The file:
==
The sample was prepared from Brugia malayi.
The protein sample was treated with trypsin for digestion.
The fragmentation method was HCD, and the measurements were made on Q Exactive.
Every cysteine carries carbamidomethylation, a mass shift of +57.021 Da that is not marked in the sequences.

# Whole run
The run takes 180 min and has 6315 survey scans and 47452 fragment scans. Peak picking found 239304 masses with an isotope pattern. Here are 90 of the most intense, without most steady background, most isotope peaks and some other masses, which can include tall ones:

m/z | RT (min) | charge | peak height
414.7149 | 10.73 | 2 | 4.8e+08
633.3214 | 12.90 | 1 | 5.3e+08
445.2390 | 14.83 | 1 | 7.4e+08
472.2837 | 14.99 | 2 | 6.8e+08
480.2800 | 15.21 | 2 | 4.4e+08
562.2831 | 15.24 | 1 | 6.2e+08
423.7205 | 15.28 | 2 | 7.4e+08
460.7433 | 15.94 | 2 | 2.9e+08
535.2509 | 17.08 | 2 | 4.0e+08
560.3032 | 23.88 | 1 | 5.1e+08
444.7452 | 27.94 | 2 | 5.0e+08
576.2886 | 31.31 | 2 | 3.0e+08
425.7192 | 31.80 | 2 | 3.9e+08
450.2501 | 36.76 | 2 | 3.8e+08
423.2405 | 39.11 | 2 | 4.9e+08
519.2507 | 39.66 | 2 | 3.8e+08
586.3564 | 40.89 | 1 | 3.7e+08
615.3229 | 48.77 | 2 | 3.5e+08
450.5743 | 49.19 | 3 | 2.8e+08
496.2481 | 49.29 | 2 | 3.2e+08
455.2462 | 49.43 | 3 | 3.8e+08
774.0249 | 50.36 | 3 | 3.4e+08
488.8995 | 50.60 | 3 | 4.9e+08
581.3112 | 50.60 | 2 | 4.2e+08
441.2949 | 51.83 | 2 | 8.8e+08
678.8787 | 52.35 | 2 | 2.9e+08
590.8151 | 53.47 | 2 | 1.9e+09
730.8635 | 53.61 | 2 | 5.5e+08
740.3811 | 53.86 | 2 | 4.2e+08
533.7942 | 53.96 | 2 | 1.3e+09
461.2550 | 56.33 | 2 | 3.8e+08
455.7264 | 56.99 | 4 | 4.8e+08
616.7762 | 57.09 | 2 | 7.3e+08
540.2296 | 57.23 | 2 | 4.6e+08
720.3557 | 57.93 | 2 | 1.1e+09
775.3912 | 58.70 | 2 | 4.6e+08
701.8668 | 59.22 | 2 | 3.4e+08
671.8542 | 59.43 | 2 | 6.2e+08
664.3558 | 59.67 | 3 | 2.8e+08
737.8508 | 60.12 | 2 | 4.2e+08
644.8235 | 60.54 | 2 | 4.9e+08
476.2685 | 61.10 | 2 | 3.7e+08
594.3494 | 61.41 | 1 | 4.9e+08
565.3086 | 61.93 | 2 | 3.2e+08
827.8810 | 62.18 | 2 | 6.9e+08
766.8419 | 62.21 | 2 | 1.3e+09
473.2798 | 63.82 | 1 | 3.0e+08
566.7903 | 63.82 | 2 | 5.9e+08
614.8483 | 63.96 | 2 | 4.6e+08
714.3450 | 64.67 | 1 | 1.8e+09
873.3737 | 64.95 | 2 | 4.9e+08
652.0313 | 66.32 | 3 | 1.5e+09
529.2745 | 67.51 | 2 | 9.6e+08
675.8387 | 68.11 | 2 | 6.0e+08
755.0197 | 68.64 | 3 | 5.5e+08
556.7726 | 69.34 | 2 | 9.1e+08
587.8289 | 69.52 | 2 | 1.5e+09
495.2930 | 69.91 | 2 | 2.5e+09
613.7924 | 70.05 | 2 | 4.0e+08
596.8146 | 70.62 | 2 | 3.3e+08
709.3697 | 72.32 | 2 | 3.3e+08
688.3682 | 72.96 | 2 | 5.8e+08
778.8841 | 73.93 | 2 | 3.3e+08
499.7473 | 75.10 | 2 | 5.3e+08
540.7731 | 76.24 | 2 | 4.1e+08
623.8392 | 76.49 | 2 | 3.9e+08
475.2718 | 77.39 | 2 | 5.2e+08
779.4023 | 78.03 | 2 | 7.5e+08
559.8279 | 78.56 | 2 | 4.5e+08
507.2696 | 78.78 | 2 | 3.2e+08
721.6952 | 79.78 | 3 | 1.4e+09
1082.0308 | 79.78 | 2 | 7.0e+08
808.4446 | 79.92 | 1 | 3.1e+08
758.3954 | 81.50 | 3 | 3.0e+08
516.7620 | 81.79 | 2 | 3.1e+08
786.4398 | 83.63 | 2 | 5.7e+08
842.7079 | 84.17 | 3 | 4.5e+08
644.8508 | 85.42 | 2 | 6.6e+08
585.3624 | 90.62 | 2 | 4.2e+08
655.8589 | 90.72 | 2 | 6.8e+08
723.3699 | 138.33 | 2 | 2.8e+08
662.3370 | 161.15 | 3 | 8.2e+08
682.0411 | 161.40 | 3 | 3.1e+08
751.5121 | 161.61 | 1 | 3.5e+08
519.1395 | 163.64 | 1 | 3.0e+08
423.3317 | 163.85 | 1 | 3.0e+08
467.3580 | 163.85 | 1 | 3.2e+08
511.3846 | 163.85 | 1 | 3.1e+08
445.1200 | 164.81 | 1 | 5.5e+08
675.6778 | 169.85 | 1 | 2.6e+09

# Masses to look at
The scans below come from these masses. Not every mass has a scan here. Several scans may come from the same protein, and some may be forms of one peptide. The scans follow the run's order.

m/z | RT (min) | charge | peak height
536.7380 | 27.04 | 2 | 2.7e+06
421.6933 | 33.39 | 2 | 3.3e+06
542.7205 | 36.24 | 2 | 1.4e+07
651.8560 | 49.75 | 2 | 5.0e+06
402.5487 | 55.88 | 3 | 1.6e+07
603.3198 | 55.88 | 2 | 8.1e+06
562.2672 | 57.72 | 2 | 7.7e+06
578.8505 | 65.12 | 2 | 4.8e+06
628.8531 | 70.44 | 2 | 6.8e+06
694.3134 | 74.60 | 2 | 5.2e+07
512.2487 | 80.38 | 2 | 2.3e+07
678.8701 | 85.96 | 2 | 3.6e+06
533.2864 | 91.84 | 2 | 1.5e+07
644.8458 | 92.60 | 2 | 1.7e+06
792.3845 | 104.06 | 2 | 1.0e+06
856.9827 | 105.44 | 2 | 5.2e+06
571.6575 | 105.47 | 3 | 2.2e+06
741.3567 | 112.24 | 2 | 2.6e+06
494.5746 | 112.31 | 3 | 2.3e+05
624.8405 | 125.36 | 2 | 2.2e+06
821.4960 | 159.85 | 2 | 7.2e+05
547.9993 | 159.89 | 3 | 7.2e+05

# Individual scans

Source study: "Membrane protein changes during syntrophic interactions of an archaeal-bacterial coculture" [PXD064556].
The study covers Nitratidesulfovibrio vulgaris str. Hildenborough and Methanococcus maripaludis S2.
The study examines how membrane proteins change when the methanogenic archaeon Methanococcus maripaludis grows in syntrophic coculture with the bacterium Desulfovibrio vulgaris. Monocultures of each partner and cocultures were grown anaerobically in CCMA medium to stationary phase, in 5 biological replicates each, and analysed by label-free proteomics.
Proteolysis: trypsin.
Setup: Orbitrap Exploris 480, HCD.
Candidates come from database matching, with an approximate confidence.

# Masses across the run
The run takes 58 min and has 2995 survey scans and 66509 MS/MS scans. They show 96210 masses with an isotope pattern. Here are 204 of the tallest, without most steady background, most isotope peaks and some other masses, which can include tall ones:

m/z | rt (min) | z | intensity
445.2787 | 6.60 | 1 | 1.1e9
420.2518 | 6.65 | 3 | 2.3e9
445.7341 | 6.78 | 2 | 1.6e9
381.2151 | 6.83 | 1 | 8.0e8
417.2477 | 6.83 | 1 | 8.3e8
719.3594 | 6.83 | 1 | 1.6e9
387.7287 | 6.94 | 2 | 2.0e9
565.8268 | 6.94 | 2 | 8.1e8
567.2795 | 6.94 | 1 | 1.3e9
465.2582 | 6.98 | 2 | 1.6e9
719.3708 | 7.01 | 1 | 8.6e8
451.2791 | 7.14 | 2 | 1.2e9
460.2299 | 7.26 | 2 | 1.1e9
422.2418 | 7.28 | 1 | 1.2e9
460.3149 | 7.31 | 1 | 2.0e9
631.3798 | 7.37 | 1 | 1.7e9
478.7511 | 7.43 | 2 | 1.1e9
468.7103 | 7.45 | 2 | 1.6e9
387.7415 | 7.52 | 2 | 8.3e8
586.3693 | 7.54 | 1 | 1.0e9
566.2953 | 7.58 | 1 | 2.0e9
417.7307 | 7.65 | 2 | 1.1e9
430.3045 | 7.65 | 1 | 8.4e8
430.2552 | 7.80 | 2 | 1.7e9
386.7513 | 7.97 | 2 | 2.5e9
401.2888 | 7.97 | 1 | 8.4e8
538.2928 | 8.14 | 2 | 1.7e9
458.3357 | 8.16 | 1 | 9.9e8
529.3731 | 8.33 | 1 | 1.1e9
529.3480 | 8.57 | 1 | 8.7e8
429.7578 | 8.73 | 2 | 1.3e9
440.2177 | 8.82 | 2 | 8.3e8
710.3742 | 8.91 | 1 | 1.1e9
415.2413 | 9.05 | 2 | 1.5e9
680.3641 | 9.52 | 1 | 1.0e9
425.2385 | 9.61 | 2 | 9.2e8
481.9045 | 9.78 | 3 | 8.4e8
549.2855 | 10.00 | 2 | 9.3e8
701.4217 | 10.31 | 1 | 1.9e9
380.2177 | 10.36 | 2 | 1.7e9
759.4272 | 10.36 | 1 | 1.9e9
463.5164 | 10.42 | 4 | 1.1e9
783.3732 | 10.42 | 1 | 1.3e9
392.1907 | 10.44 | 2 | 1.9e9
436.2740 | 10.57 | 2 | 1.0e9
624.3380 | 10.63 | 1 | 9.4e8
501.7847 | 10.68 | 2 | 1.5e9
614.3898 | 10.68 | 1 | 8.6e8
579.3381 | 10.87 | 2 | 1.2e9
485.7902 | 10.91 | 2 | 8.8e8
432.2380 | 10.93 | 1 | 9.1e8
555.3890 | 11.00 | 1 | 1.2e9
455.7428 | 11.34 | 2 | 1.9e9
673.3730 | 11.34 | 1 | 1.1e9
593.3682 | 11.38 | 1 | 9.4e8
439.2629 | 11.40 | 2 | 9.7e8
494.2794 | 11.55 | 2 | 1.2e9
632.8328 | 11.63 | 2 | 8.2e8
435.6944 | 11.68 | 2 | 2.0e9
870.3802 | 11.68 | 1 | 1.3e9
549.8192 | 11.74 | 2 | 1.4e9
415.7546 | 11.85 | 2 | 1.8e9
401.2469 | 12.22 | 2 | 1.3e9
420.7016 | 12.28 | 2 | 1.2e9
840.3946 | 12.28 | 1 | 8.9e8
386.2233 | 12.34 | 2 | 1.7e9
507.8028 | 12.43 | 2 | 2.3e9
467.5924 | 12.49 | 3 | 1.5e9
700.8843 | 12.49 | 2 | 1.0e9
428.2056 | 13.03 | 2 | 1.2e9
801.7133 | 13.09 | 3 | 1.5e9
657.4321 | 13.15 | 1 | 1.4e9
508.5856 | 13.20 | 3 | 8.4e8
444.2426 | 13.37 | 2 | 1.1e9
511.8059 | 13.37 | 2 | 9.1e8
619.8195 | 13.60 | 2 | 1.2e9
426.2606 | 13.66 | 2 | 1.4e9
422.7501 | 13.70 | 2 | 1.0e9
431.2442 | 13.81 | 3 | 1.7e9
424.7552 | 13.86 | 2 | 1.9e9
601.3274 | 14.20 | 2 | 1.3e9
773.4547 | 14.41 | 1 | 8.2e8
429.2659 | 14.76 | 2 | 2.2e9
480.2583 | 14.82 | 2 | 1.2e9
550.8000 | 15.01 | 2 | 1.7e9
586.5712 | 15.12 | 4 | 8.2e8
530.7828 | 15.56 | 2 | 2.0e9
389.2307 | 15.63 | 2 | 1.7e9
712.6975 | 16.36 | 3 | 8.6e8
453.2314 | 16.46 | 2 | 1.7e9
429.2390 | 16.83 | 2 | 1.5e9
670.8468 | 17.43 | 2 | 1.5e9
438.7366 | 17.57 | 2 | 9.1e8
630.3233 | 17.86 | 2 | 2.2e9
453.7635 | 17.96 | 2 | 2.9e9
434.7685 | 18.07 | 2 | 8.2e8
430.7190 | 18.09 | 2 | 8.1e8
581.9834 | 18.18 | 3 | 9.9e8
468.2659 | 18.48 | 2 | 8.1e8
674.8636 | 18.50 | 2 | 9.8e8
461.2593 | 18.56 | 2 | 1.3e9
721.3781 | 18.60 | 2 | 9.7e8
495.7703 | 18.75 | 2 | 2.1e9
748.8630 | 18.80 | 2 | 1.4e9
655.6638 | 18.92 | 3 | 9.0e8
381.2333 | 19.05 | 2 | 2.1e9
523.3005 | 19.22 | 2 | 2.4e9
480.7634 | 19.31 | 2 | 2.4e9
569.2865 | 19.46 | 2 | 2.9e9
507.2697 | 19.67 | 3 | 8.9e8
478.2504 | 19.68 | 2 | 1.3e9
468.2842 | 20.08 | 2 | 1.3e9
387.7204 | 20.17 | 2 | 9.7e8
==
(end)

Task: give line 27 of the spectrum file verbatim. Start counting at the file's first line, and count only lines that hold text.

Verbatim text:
496.2481 | 49.29 | 2 | 3.2e+08